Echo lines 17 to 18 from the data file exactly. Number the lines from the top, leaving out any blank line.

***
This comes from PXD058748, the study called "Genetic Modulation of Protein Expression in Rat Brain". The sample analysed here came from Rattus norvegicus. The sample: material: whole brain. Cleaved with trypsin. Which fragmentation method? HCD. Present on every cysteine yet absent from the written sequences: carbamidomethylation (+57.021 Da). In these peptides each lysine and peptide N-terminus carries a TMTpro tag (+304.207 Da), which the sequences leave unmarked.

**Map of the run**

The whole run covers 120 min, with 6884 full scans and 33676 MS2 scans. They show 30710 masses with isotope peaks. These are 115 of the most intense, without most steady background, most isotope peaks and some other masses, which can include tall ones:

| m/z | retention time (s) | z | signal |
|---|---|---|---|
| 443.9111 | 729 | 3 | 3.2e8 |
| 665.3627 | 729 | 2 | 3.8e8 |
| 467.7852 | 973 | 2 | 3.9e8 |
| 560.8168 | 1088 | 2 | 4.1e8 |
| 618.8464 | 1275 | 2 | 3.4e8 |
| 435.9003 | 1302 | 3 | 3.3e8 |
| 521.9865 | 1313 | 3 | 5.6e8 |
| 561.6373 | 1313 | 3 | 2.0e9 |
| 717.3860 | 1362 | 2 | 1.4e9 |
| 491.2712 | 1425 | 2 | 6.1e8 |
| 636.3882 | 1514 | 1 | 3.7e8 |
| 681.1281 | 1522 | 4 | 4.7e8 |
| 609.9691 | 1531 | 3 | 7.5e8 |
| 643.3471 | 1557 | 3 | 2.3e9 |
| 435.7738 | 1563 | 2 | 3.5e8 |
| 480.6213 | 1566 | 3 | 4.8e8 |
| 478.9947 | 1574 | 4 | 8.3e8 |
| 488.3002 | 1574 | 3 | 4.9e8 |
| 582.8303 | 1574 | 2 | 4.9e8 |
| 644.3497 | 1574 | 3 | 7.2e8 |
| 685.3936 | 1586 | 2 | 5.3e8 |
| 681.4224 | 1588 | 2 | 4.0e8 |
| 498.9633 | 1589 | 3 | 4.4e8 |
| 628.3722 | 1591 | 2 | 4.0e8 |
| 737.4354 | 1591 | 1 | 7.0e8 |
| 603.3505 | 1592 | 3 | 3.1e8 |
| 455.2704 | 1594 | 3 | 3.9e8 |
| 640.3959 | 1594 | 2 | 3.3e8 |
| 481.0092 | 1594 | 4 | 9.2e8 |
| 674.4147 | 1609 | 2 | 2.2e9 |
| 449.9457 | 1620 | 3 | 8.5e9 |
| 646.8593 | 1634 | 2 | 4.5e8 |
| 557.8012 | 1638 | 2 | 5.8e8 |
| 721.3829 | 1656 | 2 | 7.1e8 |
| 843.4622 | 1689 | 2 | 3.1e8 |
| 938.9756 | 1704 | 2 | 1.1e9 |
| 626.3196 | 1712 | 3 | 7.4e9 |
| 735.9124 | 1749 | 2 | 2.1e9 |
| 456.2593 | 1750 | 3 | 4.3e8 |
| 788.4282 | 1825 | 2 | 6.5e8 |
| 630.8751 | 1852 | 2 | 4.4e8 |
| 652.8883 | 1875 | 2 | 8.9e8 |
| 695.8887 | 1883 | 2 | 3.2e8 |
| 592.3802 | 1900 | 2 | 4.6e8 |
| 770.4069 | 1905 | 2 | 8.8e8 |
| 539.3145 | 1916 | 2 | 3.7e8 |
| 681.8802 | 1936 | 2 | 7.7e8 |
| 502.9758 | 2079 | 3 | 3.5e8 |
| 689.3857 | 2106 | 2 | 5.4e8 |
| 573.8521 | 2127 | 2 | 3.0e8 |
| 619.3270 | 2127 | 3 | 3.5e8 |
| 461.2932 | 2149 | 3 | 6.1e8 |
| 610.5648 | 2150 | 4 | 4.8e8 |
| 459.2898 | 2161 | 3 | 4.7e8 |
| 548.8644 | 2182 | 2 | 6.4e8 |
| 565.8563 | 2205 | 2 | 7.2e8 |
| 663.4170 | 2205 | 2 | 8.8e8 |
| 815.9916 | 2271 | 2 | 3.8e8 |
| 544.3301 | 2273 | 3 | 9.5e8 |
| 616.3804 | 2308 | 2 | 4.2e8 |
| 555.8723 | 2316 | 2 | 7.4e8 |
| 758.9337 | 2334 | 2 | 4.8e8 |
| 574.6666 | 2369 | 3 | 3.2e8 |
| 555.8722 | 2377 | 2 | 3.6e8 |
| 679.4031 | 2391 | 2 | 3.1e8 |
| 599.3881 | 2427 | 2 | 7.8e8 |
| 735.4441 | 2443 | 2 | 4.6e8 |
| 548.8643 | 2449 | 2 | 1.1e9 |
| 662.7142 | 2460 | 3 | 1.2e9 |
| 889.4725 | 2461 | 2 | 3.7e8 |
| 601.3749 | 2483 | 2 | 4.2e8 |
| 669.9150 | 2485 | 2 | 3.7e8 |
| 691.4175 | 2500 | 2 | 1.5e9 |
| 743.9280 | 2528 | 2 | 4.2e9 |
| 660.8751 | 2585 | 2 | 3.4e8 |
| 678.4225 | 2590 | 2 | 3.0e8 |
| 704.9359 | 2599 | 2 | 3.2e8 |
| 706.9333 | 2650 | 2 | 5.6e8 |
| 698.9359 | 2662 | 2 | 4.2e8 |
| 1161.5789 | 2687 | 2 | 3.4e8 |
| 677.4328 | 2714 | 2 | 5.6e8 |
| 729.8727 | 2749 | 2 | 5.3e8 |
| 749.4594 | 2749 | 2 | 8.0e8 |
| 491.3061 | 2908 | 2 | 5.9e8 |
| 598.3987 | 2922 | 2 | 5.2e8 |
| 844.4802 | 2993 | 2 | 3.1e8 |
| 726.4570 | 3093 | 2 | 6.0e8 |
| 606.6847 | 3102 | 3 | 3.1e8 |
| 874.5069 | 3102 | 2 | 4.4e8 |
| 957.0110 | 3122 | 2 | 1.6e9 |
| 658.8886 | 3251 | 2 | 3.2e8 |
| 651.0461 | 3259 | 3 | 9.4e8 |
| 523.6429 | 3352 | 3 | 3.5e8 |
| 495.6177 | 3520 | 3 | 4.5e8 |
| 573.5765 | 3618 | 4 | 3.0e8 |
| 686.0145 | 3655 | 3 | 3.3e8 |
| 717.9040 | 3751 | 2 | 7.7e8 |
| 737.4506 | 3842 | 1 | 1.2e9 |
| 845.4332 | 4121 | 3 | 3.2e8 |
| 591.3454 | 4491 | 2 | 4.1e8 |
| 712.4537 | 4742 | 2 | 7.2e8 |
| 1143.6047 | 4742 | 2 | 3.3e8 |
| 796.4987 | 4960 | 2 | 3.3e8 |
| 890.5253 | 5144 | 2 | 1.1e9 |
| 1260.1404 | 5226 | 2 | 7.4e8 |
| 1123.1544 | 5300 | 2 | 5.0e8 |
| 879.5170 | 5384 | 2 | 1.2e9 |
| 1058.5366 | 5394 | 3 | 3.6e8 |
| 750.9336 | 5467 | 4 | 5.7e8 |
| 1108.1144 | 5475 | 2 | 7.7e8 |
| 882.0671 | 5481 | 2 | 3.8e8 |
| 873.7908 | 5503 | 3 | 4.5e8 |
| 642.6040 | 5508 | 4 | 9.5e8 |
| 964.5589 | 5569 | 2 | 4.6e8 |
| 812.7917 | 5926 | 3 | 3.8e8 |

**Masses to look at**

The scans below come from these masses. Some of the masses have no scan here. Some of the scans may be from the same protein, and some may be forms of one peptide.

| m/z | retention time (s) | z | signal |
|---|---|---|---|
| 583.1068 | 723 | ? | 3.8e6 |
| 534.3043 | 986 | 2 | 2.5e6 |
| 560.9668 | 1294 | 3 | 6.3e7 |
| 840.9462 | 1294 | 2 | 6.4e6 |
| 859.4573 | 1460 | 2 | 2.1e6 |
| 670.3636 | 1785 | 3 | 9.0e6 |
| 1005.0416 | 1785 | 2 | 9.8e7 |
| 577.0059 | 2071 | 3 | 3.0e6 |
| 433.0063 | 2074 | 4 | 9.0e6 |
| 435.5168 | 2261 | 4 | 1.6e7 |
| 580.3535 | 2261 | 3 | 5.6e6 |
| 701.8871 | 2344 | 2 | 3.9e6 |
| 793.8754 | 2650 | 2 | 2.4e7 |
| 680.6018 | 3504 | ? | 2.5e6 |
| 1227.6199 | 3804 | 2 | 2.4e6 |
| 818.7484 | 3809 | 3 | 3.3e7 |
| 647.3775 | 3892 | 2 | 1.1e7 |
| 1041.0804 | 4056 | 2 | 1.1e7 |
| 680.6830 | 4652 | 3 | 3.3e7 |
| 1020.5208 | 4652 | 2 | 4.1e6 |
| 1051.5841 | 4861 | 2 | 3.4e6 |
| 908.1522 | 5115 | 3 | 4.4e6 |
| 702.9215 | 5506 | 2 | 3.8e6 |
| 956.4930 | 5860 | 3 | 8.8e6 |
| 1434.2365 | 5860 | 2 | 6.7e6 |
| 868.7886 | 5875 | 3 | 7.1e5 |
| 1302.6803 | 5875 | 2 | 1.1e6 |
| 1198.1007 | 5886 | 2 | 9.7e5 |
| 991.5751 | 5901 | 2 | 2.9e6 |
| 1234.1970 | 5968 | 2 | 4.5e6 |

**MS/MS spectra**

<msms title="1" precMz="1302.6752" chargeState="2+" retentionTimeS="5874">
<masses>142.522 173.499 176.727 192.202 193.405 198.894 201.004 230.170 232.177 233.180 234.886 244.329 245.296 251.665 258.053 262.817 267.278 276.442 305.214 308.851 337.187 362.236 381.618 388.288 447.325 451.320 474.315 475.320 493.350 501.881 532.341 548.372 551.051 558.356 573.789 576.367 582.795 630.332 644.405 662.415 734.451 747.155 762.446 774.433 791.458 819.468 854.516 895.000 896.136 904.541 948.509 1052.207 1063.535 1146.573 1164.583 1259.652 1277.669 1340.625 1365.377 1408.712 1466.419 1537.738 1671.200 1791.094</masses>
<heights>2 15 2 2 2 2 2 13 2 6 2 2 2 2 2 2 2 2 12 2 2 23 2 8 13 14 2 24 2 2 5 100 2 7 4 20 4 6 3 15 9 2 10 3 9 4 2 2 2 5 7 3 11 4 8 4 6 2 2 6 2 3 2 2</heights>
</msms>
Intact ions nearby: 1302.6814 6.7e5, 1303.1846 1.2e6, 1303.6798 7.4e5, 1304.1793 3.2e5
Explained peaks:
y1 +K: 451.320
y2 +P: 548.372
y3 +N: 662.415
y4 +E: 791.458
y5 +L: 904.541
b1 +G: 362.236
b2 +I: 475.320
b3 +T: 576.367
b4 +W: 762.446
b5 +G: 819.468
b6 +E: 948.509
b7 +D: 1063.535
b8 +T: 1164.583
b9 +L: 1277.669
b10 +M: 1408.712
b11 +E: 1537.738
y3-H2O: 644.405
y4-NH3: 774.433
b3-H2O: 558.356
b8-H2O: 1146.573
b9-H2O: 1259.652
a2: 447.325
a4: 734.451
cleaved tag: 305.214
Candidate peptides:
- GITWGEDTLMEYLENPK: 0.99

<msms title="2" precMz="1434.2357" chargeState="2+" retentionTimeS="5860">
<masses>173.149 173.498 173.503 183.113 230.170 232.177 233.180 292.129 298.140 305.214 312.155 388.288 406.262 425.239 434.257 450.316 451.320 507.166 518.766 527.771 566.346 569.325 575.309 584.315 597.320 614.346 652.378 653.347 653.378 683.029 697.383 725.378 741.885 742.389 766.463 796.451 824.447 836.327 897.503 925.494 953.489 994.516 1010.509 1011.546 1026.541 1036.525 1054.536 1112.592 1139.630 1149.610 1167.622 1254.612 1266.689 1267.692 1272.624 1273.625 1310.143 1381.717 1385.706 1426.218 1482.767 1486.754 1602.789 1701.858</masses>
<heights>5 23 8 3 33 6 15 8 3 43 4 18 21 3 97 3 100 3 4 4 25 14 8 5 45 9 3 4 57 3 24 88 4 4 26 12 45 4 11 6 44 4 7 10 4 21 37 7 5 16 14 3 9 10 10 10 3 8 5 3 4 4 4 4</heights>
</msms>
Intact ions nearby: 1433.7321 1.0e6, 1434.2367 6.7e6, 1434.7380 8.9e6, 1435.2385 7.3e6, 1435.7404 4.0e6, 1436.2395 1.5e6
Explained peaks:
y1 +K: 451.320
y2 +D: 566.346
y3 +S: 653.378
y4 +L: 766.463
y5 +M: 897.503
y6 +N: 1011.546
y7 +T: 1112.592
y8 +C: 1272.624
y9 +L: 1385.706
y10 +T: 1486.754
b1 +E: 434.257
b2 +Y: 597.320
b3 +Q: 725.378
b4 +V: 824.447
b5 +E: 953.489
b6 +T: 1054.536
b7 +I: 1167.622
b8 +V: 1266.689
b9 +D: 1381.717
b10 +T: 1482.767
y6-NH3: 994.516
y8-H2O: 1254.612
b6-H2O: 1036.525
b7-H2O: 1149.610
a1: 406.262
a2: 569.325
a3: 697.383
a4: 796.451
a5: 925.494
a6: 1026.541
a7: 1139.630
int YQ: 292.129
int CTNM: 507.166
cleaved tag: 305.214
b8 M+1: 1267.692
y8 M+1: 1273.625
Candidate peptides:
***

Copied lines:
| 681.1281 | 1522 | 4 | 4.7e8 |
| 609.9691 | 1531 | 3 | 7.5e8 |